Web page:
31 a) U.S. Ordnance Sergeant, Full Dress, b) 1st Sergeant, U.S. Engineers, Full Dress.
32 a) Hospital Steward, Full Dress.
b) Lieutenant-Colonel Surgeon, in overcoat.
33 a) Private 4th New Hampshire Regiment.
b) Private, 22nd New York Regiment.
c) Captain, Invalid Corps.
Officers' shoulder-bars had dark blue backgrounds. Ordnance officers in full dress wore the Staff uniform, with the hat-badge of an exploding grenade in gold embroidery on a black velvet background.
32. U.S.A.: a) Hospital Steward, Full Dress, b) Lieutenant-Colonel Surgeon, in overcoat. The Medical Department consisted of only 115 officers at the commencement of the war, of whom twenty-seven resigned upon the outbreak of hostilities, twenty-four forming the nucleus of the Confederate Medical Department. The Union Department was rapidly expanded.
Officers (the army surgeons) wore the Staff uniform, with their own pattern of sword, and the letters 'm.s.' in old English style on the epaulette-straps. Medical Cadets were distinguished by green shoulder-bars, with a half-inch wide strip of gold lace running down the centre. Officers of all branches of the army were permitted (by an order of 22 November 1864) to remove the conspicuous shoulder-bars, provided the rank insignia was embroidered directly onto the coat; this gave official sanction to the attempt by many officers to render themselves less obvious to enemy marksmen. The officer illustrated in this plate wears the regulation officers' braided overcoat.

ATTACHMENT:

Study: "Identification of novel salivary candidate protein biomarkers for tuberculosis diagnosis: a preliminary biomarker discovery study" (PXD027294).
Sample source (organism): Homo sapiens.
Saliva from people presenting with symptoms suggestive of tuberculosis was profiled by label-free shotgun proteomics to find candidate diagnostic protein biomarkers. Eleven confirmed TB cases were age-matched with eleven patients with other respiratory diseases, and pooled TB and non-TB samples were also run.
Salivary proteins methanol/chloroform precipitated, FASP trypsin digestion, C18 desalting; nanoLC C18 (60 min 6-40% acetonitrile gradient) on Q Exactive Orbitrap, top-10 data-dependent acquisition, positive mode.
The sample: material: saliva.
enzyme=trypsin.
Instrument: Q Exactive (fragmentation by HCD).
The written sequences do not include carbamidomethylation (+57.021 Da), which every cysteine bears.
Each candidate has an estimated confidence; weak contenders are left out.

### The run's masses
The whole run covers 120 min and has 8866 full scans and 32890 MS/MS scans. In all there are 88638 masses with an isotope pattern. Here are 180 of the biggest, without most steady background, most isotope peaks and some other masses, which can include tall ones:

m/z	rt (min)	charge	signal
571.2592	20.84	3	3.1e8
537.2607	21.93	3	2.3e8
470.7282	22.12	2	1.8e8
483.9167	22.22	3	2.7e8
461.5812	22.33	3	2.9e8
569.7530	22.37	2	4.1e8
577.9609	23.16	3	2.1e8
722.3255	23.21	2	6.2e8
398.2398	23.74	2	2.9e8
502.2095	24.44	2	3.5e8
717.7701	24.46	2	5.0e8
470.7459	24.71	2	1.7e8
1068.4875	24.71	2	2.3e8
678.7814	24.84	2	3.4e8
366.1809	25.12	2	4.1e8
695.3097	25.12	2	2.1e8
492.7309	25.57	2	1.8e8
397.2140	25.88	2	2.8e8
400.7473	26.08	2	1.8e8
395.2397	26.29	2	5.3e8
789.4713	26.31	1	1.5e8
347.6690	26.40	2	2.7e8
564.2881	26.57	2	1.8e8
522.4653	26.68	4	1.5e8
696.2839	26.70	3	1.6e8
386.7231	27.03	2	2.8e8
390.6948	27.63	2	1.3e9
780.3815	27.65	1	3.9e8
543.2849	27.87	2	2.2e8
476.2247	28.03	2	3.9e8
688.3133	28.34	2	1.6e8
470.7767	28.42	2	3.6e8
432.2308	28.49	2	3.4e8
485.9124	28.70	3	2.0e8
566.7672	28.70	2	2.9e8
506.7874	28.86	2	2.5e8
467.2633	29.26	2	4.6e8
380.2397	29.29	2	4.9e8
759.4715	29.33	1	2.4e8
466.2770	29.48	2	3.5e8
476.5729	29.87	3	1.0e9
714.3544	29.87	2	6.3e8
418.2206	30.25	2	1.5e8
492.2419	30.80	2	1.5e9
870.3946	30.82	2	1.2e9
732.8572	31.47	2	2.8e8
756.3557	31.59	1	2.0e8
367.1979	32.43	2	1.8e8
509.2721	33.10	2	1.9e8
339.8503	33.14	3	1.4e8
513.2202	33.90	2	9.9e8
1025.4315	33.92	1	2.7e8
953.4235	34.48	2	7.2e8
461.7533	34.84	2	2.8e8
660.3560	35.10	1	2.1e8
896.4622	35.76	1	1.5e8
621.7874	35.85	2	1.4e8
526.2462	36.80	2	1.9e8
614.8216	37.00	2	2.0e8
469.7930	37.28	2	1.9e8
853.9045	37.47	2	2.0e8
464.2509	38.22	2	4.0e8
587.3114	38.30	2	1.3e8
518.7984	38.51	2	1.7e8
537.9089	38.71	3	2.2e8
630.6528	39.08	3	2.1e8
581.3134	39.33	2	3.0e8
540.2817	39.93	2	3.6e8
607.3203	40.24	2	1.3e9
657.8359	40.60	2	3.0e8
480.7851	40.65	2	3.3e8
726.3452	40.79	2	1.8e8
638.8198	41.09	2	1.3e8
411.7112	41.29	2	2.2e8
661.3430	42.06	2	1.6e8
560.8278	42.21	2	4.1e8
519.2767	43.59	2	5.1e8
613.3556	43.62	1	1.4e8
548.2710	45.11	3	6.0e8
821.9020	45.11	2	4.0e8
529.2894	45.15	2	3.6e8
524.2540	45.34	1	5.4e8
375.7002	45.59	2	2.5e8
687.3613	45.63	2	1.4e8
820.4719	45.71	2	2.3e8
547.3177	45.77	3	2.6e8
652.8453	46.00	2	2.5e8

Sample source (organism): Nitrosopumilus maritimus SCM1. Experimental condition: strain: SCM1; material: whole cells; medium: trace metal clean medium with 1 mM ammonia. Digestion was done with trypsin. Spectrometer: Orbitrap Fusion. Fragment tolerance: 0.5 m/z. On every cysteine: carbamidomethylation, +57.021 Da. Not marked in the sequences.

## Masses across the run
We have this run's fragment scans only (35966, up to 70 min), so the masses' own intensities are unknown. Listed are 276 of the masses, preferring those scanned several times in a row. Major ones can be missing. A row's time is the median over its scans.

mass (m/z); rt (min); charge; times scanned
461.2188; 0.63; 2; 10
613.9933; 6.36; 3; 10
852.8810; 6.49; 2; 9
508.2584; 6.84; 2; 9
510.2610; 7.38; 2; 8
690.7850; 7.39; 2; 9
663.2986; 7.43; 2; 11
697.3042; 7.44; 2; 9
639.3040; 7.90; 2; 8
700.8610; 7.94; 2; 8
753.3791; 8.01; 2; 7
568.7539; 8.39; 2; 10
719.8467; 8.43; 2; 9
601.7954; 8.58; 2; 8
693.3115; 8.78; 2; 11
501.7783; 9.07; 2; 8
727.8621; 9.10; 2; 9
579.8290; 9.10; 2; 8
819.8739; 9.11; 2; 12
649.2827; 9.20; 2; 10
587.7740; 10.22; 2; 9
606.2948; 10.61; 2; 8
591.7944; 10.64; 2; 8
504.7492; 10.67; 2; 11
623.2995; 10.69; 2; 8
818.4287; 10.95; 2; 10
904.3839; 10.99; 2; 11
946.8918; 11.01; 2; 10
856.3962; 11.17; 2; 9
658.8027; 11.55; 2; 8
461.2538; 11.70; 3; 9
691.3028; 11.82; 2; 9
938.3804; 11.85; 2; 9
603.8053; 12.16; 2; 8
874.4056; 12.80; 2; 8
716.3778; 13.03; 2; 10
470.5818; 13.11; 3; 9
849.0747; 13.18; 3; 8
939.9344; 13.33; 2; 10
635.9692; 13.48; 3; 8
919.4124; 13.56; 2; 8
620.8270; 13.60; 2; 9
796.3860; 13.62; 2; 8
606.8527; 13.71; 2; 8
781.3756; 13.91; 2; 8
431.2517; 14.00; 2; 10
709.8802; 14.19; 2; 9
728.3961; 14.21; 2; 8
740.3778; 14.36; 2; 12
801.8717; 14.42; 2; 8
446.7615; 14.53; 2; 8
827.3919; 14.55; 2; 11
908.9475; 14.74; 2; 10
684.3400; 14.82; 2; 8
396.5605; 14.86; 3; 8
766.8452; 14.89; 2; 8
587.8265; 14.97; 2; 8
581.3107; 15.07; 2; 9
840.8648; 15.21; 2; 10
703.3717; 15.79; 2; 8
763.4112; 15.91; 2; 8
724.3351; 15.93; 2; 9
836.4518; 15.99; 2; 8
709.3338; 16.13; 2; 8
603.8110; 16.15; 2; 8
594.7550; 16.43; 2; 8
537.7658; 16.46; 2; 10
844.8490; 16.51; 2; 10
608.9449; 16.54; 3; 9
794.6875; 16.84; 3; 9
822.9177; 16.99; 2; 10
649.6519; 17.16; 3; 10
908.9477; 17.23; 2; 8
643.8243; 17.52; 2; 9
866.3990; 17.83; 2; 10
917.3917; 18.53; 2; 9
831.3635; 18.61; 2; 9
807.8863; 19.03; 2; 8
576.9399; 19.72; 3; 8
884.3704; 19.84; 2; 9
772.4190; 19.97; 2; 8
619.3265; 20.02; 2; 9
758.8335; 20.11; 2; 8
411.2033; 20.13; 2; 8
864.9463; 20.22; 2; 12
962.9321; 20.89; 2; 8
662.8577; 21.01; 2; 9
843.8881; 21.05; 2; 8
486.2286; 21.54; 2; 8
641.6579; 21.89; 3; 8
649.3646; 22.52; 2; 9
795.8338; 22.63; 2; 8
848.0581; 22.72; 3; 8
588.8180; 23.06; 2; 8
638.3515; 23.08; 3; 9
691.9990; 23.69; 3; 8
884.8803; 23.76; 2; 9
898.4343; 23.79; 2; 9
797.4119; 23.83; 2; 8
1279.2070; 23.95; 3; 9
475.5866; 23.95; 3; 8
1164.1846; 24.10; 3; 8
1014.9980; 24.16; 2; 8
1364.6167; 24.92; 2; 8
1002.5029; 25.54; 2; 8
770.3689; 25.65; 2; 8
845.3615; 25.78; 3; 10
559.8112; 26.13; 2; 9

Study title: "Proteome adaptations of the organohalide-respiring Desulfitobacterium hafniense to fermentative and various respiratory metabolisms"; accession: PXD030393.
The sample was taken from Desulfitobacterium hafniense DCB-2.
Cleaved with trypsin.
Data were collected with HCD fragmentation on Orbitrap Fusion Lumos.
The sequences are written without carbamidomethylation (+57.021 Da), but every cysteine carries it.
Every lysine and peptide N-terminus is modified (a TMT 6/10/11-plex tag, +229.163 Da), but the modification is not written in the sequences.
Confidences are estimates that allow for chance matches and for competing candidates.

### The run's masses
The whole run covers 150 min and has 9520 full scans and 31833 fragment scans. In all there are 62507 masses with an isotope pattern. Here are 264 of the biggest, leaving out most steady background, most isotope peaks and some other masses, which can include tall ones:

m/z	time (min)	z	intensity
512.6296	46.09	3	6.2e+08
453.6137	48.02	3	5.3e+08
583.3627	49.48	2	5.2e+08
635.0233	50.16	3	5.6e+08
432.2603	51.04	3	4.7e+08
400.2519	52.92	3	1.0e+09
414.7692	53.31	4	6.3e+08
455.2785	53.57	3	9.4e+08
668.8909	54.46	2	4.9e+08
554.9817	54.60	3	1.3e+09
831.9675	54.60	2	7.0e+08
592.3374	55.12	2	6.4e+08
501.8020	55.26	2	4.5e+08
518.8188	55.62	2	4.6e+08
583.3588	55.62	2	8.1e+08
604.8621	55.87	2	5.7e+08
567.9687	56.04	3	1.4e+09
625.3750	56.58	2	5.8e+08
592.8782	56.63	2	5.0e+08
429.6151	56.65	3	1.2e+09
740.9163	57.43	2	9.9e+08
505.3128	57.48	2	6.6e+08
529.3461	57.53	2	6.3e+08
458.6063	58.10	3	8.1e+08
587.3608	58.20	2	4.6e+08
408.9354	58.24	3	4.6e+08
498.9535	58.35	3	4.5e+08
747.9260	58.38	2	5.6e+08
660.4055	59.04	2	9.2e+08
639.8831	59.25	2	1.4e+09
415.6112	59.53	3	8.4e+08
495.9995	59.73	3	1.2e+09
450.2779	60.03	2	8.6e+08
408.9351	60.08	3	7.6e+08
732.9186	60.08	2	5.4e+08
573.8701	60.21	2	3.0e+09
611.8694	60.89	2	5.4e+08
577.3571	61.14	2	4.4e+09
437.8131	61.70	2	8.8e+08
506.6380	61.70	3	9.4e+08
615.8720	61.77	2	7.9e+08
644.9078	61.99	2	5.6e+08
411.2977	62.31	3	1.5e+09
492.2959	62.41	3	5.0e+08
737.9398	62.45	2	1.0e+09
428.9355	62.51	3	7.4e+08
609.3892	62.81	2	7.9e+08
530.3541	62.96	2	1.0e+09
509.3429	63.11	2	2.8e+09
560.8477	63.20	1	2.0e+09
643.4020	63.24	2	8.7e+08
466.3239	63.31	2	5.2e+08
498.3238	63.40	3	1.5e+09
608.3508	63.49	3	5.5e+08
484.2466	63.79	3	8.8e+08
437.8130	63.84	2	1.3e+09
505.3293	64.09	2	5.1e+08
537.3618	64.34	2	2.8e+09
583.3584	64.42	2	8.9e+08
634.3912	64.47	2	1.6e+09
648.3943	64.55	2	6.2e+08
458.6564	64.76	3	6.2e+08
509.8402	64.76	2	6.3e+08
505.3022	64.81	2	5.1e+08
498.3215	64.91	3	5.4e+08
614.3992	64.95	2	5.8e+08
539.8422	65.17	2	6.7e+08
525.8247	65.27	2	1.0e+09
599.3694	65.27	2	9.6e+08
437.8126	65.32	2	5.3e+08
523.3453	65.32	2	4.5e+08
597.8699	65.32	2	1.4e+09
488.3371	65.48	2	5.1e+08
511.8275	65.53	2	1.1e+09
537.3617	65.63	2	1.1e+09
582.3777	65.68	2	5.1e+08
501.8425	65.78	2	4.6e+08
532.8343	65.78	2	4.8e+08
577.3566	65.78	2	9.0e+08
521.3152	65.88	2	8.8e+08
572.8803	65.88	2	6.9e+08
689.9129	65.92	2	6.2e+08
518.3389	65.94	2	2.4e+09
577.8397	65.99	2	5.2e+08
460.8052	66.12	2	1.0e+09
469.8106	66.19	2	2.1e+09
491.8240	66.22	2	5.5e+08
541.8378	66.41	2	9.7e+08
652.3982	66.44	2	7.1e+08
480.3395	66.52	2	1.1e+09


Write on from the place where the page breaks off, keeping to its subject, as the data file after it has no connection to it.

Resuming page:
'Other ranks' of the Medical Department were the Hospital Stewards. In full dress they wore the standard infantry uniform but with crimson trimming and trouser-stripes. Their rank-badge consisted of a 'half chevron' on the sleeve, of emerald green cloth with yellow edging, bearing a badge of a yellow caduceus in the centre. The badge on the 'Hardee' hat consisted of a brass laurel wreath encircling the white metal letters 'u.s.'; hat-cords were of mixed green and buff cord.
Officers of all branches of the Union army wore embroidered cloth badges in place of the brass hat-badge used to hold up the brim of the 'Hardee' hat on occasion; this badge consisted of a black velvet oval with gold thread edge, with the same device embroidered in gold thereon as on the more usual brass hat-badge.
Confederate surgeons (holding the nominal rank of major) wore the standard frock-coat, with black collar and cuffs, black kepi and trouser-stripes, gold lace and green sash, their uniform in other ways conforming to the regulation pattern.